Recently I was asked this question while I was helping my friends to select appropriate microSD card for their phone. I found the question funny, but my friend didn’t. This made me realize how convoluted and confusing those “hieroglyphic” characters can be for most people who did not make it their mission to study and decypher them. That is why we decided to help decipher those characters and help you identify the card you need.
What are SD cards?
Secure Digital, officially abbreviated as SD, is a proprietary non-volatile memory card format developed by the SD Card Association (SDA) for use in portable devices. SD Card was introduced in 1999 by joint efforts between SanDisk, Panasonic and Toshiba as an extension of MultiMediaCards (MMC), and since it has become the industry standard. The companies also formed the a non-profit organization SD Association (SDA) in 2000 to promote and create SD Card standards that enforce compliance with its specifications to assure users of compatibility.
There are three dimensions card variants SD Card, miniSD card and microSD card.
These are their Dimensions:
- Standard: 32.0×24.0×2.1 mm (1.260×0.945×0.083 in), 1,612.8 mm3 (0.09842 in3)
- Mini: 21.5×20.0×1.4 mm (0.846×0.787×0.055 in), 602 mm3 (0.0367 in3)
- Micro: 15.0×11.0×1.0 mm (0.591×0.433×0.039 in), 165 mm3 (0.0101 in3)
SD and microSD cards are more widely used.
What are the characters on the cards?
We will use image below as an example of the characters you can find on SD cards and then we will explain what do they stand for.
Brand and model – Most of the time you will see manufacturer Logo and model of the card, although not always.
Memory Capacity – Basically the storage capacity of the card.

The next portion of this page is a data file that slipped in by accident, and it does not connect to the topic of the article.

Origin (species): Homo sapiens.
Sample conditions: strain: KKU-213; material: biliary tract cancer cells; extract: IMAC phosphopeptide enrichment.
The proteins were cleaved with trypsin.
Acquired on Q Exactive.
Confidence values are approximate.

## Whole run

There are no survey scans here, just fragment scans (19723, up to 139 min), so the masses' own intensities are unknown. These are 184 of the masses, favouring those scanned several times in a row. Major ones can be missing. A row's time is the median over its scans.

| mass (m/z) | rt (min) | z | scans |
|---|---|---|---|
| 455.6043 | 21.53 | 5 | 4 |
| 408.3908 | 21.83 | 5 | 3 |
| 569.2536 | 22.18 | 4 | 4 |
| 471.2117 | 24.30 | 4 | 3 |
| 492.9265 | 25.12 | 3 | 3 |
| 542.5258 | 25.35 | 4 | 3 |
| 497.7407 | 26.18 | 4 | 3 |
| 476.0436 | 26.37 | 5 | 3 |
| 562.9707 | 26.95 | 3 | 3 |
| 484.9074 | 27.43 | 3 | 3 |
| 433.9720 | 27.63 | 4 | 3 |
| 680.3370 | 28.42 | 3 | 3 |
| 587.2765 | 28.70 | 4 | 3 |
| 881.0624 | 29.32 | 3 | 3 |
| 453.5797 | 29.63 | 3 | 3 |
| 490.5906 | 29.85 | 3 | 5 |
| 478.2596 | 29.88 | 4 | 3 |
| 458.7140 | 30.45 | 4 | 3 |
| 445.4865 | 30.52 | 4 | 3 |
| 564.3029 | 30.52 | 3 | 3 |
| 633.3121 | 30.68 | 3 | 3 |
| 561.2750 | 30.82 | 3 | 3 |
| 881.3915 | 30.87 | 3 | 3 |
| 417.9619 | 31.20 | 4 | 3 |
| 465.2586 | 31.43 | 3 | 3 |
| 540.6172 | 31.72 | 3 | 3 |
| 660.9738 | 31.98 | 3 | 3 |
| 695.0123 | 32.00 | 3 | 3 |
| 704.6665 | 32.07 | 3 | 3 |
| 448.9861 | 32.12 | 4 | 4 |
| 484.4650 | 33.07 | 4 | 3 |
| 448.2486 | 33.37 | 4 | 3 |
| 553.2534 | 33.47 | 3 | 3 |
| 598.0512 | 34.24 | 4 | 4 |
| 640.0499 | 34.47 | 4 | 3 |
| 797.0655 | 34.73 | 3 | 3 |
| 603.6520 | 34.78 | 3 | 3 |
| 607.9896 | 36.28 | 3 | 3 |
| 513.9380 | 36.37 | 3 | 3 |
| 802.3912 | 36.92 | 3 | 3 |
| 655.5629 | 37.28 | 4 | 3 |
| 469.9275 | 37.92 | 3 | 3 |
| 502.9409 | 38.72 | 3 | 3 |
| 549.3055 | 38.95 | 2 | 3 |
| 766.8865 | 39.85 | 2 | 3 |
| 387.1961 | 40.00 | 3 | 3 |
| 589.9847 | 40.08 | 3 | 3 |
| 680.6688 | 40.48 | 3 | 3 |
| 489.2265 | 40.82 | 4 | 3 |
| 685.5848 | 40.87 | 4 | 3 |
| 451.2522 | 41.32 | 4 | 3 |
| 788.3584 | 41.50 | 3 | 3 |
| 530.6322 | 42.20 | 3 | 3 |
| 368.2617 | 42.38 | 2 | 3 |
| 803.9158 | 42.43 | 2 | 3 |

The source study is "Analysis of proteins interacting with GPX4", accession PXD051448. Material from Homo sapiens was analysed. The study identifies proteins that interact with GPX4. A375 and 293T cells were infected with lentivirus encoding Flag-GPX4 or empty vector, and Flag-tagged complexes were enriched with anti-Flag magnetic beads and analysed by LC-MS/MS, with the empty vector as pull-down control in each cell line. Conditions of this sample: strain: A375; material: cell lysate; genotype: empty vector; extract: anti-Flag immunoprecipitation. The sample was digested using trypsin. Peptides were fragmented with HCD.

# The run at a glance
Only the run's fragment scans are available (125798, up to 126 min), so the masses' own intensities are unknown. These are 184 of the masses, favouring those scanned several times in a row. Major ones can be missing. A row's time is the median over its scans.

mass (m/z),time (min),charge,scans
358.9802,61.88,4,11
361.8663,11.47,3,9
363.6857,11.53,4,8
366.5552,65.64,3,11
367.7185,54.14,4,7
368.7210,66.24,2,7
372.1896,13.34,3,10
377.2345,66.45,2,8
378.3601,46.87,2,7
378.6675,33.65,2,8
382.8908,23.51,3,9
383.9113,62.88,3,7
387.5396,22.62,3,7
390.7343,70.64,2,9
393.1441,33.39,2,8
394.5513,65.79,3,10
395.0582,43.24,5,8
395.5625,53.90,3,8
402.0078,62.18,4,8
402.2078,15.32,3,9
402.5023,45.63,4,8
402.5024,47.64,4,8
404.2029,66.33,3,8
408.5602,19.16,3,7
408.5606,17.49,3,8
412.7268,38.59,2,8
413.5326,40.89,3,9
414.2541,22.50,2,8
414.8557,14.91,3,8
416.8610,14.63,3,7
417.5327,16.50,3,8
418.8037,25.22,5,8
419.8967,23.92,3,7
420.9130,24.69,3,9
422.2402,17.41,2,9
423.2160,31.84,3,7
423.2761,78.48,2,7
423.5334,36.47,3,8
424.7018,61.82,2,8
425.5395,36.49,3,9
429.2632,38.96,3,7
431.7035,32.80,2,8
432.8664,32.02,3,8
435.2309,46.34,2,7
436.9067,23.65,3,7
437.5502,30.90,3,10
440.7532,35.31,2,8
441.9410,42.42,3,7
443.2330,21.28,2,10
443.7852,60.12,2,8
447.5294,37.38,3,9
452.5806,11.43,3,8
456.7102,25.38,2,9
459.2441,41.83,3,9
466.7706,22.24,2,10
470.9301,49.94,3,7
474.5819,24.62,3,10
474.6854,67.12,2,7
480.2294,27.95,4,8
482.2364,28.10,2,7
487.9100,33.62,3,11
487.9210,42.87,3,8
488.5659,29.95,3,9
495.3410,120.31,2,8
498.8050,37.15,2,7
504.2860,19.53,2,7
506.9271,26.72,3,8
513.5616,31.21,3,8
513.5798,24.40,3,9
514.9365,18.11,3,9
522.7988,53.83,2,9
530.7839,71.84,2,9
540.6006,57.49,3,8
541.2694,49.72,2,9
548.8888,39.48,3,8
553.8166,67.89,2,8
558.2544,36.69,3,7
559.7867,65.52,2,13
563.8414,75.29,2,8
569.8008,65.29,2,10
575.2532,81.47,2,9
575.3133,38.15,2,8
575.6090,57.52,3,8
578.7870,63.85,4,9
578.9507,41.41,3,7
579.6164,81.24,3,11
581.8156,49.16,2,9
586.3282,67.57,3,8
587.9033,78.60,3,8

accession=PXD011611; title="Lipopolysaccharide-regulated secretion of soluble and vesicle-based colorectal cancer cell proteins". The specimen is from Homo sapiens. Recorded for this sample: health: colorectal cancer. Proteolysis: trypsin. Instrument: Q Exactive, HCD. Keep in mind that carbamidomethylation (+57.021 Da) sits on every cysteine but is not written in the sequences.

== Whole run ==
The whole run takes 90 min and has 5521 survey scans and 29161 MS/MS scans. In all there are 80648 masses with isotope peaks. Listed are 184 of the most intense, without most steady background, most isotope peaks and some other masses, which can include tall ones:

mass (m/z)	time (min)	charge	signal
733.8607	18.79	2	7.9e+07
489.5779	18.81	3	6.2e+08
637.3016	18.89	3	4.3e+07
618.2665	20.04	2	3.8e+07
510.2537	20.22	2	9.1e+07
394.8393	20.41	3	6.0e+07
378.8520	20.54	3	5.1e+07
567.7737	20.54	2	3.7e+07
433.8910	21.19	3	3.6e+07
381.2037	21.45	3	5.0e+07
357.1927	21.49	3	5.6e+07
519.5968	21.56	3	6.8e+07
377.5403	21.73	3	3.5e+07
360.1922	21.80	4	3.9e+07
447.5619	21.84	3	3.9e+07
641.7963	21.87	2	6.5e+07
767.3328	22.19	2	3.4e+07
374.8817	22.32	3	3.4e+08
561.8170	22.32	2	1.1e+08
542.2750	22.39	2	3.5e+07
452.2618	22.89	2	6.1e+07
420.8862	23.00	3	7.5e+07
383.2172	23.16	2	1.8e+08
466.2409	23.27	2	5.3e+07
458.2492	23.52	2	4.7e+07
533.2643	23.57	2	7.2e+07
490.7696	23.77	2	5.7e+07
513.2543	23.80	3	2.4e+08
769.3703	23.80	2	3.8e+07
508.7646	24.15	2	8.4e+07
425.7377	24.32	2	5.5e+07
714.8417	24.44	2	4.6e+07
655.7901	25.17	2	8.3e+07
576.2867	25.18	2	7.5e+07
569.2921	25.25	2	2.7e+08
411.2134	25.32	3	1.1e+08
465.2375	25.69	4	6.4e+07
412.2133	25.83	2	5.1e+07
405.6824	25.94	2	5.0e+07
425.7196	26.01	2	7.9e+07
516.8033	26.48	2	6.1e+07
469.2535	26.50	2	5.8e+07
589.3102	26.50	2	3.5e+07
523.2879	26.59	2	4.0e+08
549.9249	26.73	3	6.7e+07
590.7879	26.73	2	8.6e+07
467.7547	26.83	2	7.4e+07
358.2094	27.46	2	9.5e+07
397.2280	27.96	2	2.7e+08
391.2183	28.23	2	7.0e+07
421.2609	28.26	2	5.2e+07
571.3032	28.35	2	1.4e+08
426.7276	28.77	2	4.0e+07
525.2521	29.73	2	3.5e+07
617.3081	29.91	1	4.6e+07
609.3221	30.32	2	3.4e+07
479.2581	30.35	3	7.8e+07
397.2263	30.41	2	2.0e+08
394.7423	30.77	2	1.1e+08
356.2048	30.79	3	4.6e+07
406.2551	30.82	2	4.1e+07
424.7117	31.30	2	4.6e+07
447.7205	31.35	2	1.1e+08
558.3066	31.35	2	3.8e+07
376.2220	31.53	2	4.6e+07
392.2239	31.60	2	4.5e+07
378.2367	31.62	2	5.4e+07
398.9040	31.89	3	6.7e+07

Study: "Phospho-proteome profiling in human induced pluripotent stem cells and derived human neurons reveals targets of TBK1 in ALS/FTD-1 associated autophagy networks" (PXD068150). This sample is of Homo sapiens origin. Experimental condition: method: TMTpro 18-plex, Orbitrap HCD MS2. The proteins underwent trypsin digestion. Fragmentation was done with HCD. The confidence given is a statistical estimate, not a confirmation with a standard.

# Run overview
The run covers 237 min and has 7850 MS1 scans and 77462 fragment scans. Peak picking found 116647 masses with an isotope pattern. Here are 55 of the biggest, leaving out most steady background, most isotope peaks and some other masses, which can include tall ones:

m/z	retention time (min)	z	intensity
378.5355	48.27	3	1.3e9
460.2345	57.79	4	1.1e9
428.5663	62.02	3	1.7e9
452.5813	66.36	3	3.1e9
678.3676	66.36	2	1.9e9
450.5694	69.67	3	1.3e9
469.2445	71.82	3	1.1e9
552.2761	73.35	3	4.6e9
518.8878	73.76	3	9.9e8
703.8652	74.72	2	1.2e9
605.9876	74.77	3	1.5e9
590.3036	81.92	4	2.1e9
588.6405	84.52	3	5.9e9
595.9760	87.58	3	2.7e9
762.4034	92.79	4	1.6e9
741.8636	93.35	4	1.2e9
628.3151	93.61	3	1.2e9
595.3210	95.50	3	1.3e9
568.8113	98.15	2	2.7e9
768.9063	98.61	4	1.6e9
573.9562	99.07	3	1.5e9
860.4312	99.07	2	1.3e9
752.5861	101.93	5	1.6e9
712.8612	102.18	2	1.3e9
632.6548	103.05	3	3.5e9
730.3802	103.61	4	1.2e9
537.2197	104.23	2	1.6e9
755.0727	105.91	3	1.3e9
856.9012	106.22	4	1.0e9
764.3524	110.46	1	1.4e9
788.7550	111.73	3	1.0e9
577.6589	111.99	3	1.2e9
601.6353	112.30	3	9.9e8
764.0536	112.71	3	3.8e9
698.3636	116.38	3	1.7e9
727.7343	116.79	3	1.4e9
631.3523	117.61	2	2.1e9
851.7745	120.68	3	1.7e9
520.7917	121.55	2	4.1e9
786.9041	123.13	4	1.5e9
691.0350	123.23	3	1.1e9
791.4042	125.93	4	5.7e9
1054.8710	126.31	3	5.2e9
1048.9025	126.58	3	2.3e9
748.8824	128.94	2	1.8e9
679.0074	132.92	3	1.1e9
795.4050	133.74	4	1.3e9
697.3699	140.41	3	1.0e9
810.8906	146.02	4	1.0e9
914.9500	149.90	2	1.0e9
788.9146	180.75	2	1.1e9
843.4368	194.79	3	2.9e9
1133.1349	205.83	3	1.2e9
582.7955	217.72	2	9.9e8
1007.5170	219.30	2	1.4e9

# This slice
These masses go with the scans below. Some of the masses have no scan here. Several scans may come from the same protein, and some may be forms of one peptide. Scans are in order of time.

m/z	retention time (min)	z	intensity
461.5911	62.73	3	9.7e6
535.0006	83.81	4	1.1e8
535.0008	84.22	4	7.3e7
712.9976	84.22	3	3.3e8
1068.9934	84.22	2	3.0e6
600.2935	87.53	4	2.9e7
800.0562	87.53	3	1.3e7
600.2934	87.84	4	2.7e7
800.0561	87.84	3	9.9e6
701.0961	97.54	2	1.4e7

Max Read Speed – Sometimes Max Read speed (MB per second) is included on the card. On some cards there is x-rating value displayed instead, this is based on the original data transfer speed of CD-ROMs (150 KB/s). This shows how fast the data read is from the memory card under ideal circumstances.
Card Type and Capacity Limit – Also known as families capacity limits – see comparison table below.
|Logo SD Cards|
|Logo miniSD Cards|
|Logo microSD Cards|
|Capacity||Min||128 MB||more than 2GB||more than 32GB||more than 2 TB|
|Max||up to 2 GB||up to 32 GB||up to 2 TB||up to 128 TB|
|Typical FS||FAT16||FAT32||FAT32 / exFAT||exFAT|
Speed Class, UHS Class Speed and Video Speed Class
|Min writing speed||Speed Class||Video format|
|Speed Class||UHS Speed Class||Video Speed Class||SD||HD / Full HD||4K||8K|
Application Performance Class – This is a newly defined standard from the SDA which not only define sequential Reading Speeds but also mandates a minimum IOPS (Input/output operations per second) for reading and writing. A2 class cards require host driver support as they use command queuing and write caching to achieve their higher speeds. If used in an unsupported host, they might even be slower than the A1 cards.
|Name||Min random IOPS||Min sustained sequential writing|
|1500 IOPS||500 IOPS||10 MB/s|
|4000 IOPS||2000 IOPS|
Bus Interface – Initial SD bus speed of 12.5MB/s is the Default Mode, then a 25MB/s High Speed Mode was introduced to support digital cameras. As higher performance levels were needed to support new and faster devices, the SD Association introduced faster speed bus interfaces: UHS-I, UHS-II, UHS-III and SD Express. UHS-I provides faster bus speed using just one row of pins. And UHS-II, UHS-III and SD Express have ability to provide even faster speeds than UHS-I by using two lanes for data transfer via two rows of pins. SD Express offers the fastest data transfer rates up to 985MB/s using PCIe Gen.3 interface and NVMe application protocol.
|Bus Interface||Card Type||Bus Mark||Bus Speed|
|Default Speed||SD, SDHC, SDXC and SDUC||—||12.5MB/s|
|High Speed||SD, SDHC, SDXC and SDUC||—||25MB/s|
|UHS- I||SDHC, SDXC and SDUC||50MB/s
|UHS- II||SDHC, SDXC and SDUC||156MB/s Full Duplex
312MB/s Half Duplex
|UHS- III||SDHC, SDXC and SDUC||312MB/s Full Duplex
624MB/s Full Duplex
|SD Express||SDHC, SDXC and SDUC||985MB/s